One night, after her parents had had another one of their arguments, she swallowed all the pills she could find — two entire bottles. She was taken to the hospital, where doctors pumped out her stomach. She was 13 when she tried to kill herself for the first time.
Part 2: ‘A Desperate Plea for Help’
“Often it’s a desperate plea for help,” says Oliver Razum, a physician and professor of health science at the University of Bielefeld in western Germany. “But if someone jumps from a tall building, they intend to succeed.”
Razum is a tall, thin man with thin glasses and a boyish haircut. The view from his seventh-floor office is of a concrete wall. He used to work as a district doctor in Zimbabwe, but now that he is a professor he spends his time writing equations like: “R = Number of cases in a period of time : population at risk in that period of time x 1000.” Nowadays, he only addresses human suffering in the form of statistics.
About 20 percent of people in Germany come from immigrant backgrounds. Unemployment among this group is twice as high as it is among ethnic Germans. In Sema’s neighborhood, 60.8 percent of residents are foreigners or of foreign origin. Of that number, 32 percent are Turks.
“The sick immigrant?” Razum asks from behind his desk. He smiles and says that this is not an accurate picture.
In fact, immigrants are generally not sicker than Germans. On the contrary, they are less likely to suffer from cardiovascular disease and intestinal cancer, and if they reach the age of 80, they tend to live longer than their German neighbors.
Are immigrants more suicidal?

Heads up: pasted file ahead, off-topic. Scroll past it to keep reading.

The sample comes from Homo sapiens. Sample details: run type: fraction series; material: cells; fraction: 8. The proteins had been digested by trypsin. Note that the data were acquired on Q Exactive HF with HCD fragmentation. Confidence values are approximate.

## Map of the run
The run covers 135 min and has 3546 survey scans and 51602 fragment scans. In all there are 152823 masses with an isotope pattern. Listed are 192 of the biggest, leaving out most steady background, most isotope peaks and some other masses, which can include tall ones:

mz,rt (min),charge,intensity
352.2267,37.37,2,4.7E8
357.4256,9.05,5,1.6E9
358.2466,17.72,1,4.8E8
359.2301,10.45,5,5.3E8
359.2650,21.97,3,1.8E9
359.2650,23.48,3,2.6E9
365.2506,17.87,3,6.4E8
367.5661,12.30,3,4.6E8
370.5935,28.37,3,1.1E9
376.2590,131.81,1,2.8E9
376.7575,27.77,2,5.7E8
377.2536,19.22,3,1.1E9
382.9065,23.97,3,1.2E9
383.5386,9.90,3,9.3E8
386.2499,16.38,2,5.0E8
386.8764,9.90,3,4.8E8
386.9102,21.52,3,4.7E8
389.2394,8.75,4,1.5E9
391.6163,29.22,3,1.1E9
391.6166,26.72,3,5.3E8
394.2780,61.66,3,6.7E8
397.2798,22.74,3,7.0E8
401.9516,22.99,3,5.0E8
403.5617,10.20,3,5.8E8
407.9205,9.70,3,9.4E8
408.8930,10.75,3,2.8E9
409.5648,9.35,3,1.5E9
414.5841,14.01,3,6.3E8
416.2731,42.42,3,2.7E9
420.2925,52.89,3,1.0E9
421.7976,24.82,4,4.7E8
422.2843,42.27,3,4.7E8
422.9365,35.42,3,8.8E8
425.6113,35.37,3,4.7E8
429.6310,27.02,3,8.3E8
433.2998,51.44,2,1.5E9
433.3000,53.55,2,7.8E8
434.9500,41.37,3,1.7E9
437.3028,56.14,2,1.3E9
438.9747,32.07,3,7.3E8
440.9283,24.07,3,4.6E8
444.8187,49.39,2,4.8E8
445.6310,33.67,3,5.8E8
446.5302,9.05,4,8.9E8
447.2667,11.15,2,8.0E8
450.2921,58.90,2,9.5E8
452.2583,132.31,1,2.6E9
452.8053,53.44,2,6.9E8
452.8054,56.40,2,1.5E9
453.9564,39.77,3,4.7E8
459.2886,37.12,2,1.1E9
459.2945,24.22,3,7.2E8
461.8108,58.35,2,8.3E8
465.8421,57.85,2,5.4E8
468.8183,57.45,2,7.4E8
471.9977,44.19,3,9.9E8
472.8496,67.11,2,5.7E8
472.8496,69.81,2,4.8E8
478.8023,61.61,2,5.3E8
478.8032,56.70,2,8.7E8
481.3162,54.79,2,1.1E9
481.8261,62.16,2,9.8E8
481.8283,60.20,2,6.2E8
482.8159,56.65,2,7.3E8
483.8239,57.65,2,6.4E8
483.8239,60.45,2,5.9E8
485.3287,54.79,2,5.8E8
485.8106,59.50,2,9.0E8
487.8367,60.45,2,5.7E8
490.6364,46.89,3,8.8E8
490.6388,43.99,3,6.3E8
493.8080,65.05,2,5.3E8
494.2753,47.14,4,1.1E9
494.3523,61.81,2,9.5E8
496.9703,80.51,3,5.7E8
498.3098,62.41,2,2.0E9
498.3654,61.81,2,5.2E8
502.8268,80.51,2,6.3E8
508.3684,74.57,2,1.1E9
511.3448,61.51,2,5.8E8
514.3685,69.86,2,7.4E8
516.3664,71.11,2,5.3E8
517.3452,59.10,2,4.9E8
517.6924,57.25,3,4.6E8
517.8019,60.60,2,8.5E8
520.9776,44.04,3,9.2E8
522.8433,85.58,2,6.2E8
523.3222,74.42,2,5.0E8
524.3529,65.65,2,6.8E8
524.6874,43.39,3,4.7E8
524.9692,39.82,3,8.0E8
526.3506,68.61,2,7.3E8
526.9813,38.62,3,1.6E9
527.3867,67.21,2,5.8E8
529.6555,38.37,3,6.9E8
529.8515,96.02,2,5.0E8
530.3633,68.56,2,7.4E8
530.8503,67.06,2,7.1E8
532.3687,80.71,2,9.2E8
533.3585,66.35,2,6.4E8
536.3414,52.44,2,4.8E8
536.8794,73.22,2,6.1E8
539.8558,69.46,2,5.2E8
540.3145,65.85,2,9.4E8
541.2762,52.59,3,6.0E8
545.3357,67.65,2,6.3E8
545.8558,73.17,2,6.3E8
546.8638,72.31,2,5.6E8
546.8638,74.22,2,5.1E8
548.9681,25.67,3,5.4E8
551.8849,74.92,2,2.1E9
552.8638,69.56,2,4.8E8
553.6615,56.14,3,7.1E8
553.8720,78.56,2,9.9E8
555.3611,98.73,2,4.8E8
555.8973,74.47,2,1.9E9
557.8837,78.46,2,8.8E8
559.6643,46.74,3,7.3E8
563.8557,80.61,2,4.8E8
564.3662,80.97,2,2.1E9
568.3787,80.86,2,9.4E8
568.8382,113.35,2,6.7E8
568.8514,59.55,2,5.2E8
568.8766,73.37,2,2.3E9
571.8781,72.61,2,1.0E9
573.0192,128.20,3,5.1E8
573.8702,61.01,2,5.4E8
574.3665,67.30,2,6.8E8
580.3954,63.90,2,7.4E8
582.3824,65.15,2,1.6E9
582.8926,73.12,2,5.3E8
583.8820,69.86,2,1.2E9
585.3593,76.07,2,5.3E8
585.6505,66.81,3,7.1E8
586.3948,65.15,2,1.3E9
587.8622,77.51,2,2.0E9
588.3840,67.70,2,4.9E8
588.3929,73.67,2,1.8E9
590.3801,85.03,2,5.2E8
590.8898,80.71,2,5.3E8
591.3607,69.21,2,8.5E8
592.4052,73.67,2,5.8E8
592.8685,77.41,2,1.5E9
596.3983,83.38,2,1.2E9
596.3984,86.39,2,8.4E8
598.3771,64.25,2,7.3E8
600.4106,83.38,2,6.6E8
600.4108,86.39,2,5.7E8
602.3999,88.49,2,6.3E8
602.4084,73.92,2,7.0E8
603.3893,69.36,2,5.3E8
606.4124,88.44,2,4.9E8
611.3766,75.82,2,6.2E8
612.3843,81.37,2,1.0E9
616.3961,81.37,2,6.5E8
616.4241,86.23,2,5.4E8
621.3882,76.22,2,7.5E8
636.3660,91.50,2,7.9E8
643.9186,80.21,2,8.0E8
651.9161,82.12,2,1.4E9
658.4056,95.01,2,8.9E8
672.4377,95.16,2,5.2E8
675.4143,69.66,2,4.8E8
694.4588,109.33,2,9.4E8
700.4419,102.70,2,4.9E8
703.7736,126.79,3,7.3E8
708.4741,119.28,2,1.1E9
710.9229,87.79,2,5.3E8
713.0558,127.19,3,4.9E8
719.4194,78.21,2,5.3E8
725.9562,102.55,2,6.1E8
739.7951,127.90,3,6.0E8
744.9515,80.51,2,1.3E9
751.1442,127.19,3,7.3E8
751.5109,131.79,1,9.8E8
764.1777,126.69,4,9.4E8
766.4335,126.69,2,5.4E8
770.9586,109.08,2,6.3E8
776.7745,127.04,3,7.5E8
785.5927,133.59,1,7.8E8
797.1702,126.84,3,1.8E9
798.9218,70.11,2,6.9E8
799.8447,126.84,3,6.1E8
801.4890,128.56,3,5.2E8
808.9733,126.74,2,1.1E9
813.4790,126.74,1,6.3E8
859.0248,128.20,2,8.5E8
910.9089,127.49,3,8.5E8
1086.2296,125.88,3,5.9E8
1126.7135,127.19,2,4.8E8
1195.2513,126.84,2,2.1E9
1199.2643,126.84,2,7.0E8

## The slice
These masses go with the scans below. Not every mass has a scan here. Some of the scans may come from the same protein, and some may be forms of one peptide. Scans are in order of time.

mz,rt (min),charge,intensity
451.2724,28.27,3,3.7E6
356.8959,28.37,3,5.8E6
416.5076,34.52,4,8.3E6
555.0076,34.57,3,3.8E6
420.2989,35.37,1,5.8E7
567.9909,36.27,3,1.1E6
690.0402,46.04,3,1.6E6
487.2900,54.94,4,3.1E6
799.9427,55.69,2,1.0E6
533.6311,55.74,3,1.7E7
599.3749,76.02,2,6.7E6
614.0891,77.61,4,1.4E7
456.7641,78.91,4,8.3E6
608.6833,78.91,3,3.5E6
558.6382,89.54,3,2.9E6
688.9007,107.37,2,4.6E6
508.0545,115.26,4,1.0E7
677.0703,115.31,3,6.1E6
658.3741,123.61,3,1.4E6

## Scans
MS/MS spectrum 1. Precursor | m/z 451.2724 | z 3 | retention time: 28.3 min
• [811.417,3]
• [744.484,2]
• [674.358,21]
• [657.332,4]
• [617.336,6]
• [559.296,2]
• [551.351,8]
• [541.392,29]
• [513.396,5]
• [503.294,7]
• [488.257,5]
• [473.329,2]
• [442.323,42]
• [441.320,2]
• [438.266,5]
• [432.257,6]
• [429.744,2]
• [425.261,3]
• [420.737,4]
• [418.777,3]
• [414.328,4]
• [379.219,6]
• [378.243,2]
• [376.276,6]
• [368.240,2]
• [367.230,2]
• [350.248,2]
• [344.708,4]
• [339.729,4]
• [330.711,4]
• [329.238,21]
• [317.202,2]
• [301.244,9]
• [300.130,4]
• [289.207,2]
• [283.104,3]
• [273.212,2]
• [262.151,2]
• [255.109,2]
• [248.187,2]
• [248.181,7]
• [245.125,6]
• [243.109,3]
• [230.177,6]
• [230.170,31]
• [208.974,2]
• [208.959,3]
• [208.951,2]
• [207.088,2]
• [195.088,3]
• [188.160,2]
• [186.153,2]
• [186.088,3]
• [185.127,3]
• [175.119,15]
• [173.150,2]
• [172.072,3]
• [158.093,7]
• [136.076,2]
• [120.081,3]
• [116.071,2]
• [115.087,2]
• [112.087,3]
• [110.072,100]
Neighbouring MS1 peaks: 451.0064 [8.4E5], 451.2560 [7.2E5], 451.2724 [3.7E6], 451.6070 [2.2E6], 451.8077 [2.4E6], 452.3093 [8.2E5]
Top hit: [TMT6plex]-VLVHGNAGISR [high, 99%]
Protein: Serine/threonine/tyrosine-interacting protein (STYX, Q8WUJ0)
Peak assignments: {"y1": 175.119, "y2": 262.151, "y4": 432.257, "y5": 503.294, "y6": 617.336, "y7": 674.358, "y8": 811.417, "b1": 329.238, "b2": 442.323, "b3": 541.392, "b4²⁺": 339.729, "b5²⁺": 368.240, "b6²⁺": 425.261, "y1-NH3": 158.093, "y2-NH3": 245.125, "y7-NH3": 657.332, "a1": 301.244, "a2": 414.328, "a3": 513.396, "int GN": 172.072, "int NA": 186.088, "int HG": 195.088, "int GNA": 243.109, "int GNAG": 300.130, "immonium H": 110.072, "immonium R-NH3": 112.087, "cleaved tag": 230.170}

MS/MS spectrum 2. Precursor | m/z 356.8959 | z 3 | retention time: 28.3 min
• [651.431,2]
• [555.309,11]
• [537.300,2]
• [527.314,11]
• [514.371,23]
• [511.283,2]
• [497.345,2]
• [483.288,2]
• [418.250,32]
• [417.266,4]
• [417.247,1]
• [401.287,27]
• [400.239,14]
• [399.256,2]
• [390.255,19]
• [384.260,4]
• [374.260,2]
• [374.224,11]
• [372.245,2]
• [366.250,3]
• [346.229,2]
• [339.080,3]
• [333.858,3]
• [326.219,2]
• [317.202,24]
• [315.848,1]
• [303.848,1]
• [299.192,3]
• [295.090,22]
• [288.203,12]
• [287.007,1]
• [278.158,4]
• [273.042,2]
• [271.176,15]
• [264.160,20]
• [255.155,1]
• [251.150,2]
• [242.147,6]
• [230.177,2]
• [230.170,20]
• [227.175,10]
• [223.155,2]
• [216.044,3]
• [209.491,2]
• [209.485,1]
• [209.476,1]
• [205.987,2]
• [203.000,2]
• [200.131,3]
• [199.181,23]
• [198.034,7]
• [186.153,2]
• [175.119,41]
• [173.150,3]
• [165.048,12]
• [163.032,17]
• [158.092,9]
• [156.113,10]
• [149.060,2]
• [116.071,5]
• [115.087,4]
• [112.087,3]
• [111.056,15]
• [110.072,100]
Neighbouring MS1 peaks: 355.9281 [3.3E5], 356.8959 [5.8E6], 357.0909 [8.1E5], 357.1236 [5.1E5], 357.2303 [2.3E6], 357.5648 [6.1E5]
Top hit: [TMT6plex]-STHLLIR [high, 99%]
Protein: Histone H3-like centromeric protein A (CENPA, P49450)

“Not really,” says Razum.
In fact, immigrants in general are three times less likely to commit suicide than Germans. But it’s a different story with women, says Razum. Young women of Turkish origin, between the ages of 18 and 35, are particularly at risk.
Razum, the numbers man, was one of the people who had sent his statistics to Berlin physician Schouler-Ocak when she was doing her research. He has even more statistics in his records, including numbers that describe how immigrant women commit suicide: 43.3 percent hang themselves, 16.3 percent jump from tall buildings and 13.5 percent take pills.
When Sema tried to commit suicide, the doctors advised her to stay in the hospital for a few days longer. But her parents took her home and said nothing.
By then, more and more Turkish families were moving to the neighborhood where her family lived. In some cases, entire families had moved from their villages to the German city, where they lived together in their insular Anatolian community, living by the same rules and pressures that had applied at home in Turkey. Sema’s parents didn’t tell anyone what had happened.
“And that was that,” says Sema. She also didn’t speak with her parents, because her parents generally spoke very little with each other. Even today, when she is asked questions that relate to her parents, her answer always ends with the words: “As far as I know.”